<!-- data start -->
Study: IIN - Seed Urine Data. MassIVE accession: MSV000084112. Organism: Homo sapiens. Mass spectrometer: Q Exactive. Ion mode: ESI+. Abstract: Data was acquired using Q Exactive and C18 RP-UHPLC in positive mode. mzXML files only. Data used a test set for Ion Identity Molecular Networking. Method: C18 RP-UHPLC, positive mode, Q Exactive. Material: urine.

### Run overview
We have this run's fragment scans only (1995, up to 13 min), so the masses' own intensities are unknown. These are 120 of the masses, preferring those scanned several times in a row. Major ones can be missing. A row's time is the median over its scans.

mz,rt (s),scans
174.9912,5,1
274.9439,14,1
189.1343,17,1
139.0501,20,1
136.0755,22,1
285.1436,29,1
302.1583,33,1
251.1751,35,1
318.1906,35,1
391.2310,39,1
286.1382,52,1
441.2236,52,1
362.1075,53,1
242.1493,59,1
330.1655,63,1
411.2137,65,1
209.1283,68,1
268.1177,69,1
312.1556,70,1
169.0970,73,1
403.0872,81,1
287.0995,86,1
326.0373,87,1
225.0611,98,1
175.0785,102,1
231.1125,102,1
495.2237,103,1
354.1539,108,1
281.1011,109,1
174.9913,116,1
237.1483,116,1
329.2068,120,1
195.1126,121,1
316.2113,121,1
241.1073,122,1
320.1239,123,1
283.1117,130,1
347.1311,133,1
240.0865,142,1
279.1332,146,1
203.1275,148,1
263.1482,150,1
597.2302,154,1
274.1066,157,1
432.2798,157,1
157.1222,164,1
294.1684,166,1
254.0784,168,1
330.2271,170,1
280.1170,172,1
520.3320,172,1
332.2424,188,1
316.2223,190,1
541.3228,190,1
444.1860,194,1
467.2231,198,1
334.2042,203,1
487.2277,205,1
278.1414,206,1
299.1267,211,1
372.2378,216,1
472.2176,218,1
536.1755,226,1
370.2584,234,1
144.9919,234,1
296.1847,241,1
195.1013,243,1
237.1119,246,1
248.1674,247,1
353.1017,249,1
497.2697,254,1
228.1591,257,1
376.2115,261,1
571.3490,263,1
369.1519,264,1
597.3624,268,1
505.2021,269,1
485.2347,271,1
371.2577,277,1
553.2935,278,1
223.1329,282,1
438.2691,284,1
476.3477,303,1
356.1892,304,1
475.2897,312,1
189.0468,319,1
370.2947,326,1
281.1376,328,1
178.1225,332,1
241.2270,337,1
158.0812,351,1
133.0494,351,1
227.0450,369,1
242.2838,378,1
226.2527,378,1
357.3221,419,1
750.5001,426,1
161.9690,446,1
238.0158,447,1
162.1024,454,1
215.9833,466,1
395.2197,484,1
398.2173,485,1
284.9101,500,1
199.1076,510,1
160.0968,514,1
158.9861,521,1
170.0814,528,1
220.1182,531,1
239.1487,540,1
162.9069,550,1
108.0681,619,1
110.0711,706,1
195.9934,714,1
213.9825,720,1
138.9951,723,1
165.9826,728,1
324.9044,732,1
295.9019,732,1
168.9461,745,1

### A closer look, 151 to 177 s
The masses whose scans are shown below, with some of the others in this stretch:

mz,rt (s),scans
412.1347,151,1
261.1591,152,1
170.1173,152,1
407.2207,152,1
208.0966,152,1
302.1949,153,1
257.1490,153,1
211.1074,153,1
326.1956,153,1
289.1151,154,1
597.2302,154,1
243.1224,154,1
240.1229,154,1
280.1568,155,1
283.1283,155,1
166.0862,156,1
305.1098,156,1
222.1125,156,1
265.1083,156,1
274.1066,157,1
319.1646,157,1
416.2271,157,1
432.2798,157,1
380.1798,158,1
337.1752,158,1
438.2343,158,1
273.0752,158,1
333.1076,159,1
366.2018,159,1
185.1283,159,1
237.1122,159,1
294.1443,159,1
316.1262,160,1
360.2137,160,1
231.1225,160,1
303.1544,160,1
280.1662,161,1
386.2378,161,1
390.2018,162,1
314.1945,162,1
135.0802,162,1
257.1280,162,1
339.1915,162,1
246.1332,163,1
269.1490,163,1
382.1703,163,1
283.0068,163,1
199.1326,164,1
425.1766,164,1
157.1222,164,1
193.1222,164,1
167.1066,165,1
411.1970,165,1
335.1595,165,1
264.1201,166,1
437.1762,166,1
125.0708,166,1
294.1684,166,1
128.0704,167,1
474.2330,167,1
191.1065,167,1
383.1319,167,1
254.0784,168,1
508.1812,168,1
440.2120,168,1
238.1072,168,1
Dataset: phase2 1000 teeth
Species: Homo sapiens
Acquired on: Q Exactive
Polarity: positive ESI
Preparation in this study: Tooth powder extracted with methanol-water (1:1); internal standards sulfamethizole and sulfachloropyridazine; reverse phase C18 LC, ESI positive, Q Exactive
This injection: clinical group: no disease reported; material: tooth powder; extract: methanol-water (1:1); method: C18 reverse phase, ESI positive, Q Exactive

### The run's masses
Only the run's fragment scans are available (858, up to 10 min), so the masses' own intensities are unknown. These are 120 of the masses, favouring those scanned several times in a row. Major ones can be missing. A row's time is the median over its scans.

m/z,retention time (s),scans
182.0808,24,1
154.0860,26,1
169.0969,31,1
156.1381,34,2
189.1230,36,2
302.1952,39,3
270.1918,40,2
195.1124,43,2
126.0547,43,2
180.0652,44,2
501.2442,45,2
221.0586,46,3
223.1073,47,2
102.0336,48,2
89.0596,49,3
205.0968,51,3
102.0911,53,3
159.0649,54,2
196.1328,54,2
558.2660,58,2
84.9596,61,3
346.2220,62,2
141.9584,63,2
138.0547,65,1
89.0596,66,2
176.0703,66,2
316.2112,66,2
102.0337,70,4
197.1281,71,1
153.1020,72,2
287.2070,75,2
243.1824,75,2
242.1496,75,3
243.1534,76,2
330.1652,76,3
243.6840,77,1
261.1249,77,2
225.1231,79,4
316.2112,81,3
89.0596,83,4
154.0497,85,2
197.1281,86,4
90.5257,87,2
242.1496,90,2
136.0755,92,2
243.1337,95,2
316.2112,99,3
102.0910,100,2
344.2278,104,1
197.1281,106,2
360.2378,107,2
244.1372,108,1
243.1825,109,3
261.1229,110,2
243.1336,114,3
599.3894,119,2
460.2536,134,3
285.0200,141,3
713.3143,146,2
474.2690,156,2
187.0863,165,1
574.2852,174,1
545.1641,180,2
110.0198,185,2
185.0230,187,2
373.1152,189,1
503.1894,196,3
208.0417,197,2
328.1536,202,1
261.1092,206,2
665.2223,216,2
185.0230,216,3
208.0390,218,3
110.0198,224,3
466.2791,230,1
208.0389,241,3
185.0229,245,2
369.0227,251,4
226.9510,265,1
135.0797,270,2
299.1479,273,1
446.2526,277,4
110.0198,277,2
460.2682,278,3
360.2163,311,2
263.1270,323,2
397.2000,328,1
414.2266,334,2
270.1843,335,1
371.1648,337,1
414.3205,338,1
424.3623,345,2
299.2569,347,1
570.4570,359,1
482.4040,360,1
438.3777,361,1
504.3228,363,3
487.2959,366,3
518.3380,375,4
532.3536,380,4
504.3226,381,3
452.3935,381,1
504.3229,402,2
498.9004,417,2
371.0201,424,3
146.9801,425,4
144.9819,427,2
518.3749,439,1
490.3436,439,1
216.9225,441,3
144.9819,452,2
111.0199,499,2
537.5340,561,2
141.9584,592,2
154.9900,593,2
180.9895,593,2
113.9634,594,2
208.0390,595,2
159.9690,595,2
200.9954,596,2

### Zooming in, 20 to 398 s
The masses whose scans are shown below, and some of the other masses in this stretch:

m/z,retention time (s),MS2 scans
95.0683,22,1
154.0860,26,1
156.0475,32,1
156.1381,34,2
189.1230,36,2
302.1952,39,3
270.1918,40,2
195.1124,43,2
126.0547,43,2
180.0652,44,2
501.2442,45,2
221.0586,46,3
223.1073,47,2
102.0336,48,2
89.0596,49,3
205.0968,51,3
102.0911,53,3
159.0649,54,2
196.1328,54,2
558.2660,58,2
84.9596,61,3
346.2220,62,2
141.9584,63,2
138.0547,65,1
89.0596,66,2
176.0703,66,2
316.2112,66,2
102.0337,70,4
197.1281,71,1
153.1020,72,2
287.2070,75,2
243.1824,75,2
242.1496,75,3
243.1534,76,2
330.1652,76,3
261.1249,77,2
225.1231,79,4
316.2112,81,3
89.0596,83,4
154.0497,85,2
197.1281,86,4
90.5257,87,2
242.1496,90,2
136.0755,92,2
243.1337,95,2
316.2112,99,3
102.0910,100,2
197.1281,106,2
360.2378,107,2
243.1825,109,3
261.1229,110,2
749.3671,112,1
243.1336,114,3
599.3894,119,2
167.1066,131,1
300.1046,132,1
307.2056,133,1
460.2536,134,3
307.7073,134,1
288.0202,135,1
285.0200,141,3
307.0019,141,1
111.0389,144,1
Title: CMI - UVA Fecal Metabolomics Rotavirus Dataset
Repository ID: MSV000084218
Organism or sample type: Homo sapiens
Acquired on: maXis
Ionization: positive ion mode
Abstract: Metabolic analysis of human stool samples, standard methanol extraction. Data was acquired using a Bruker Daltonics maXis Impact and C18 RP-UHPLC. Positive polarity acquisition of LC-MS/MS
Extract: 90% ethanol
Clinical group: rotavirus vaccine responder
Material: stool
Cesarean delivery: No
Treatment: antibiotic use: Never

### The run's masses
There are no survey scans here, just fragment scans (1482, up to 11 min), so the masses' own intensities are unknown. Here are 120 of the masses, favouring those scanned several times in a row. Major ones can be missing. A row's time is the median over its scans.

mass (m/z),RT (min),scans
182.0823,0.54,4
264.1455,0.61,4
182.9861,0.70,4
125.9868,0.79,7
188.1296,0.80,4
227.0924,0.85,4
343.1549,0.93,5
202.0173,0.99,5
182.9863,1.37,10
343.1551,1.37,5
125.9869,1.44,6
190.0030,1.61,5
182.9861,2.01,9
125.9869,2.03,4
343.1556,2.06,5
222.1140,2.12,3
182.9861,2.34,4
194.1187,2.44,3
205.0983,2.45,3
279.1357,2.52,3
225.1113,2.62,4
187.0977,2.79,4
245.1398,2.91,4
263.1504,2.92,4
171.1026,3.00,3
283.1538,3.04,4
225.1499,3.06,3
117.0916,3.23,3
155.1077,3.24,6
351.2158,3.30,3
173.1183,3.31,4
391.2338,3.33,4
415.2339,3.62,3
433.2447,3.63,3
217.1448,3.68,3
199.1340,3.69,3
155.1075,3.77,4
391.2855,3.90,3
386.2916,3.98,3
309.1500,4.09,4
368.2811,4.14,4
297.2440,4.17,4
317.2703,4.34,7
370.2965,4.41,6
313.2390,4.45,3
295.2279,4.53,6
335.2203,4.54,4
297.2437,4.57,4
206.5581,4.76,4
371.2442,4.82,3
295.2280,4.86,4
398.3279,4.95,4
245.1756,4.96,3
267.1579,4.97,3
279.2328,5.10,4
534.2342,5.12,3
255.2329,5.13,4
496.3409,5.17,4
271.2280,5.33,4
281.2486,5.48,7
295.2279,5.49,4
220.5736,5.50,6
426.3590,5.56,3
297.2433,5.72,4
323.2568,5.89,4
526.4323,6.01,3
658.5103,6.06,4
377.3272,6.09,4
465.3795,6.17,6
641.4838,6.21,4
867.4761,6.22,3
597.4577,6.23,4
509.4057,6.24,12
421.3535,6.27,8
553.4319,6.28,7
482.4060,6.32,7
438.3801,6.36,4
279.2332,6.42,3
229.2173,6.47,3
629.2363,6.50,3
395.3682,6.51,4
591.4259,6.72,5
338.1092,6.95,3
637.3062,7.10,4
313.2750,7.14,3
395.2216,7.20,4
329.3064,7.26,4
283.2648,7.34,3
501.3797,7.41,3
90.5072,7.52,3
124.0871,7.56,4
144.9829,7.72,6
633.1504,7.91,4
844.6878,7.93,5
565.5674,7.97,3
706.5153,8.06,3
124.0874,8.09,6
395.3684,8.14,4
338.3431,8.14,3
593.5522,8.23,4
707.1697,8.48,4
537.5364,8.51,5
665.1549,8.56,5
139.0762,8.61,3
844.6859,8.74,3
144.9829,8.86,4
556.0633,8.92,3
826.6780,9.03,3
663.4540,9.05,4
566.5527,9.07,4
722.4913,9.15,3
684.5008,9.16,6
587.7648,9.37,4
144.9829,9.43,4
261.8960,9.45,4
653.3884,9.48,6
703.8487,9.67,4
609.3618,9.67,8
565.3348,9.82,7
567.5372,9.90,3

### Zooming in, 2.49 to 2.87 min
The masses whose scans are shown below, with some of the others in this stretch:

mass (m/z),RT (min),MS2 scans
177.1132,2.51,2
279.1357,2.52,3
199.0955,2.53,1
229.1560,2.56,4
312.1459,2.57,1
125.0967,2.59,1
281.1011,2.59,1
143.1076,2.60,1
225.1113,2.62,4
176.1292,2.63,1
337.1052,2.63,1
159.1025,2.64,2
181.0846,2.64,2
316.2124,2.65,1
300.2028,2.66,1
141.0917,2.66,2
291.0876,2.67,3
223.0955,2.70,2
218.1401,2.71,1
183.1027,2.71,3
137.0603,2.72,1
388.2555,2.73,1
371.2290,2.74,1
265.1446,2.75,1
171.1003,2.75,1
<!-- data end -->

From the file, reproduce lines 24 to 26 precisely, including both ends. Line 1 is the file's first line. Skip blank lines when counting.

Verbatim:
169.0970,73,1
403.0872,81,1
287.0995,86,1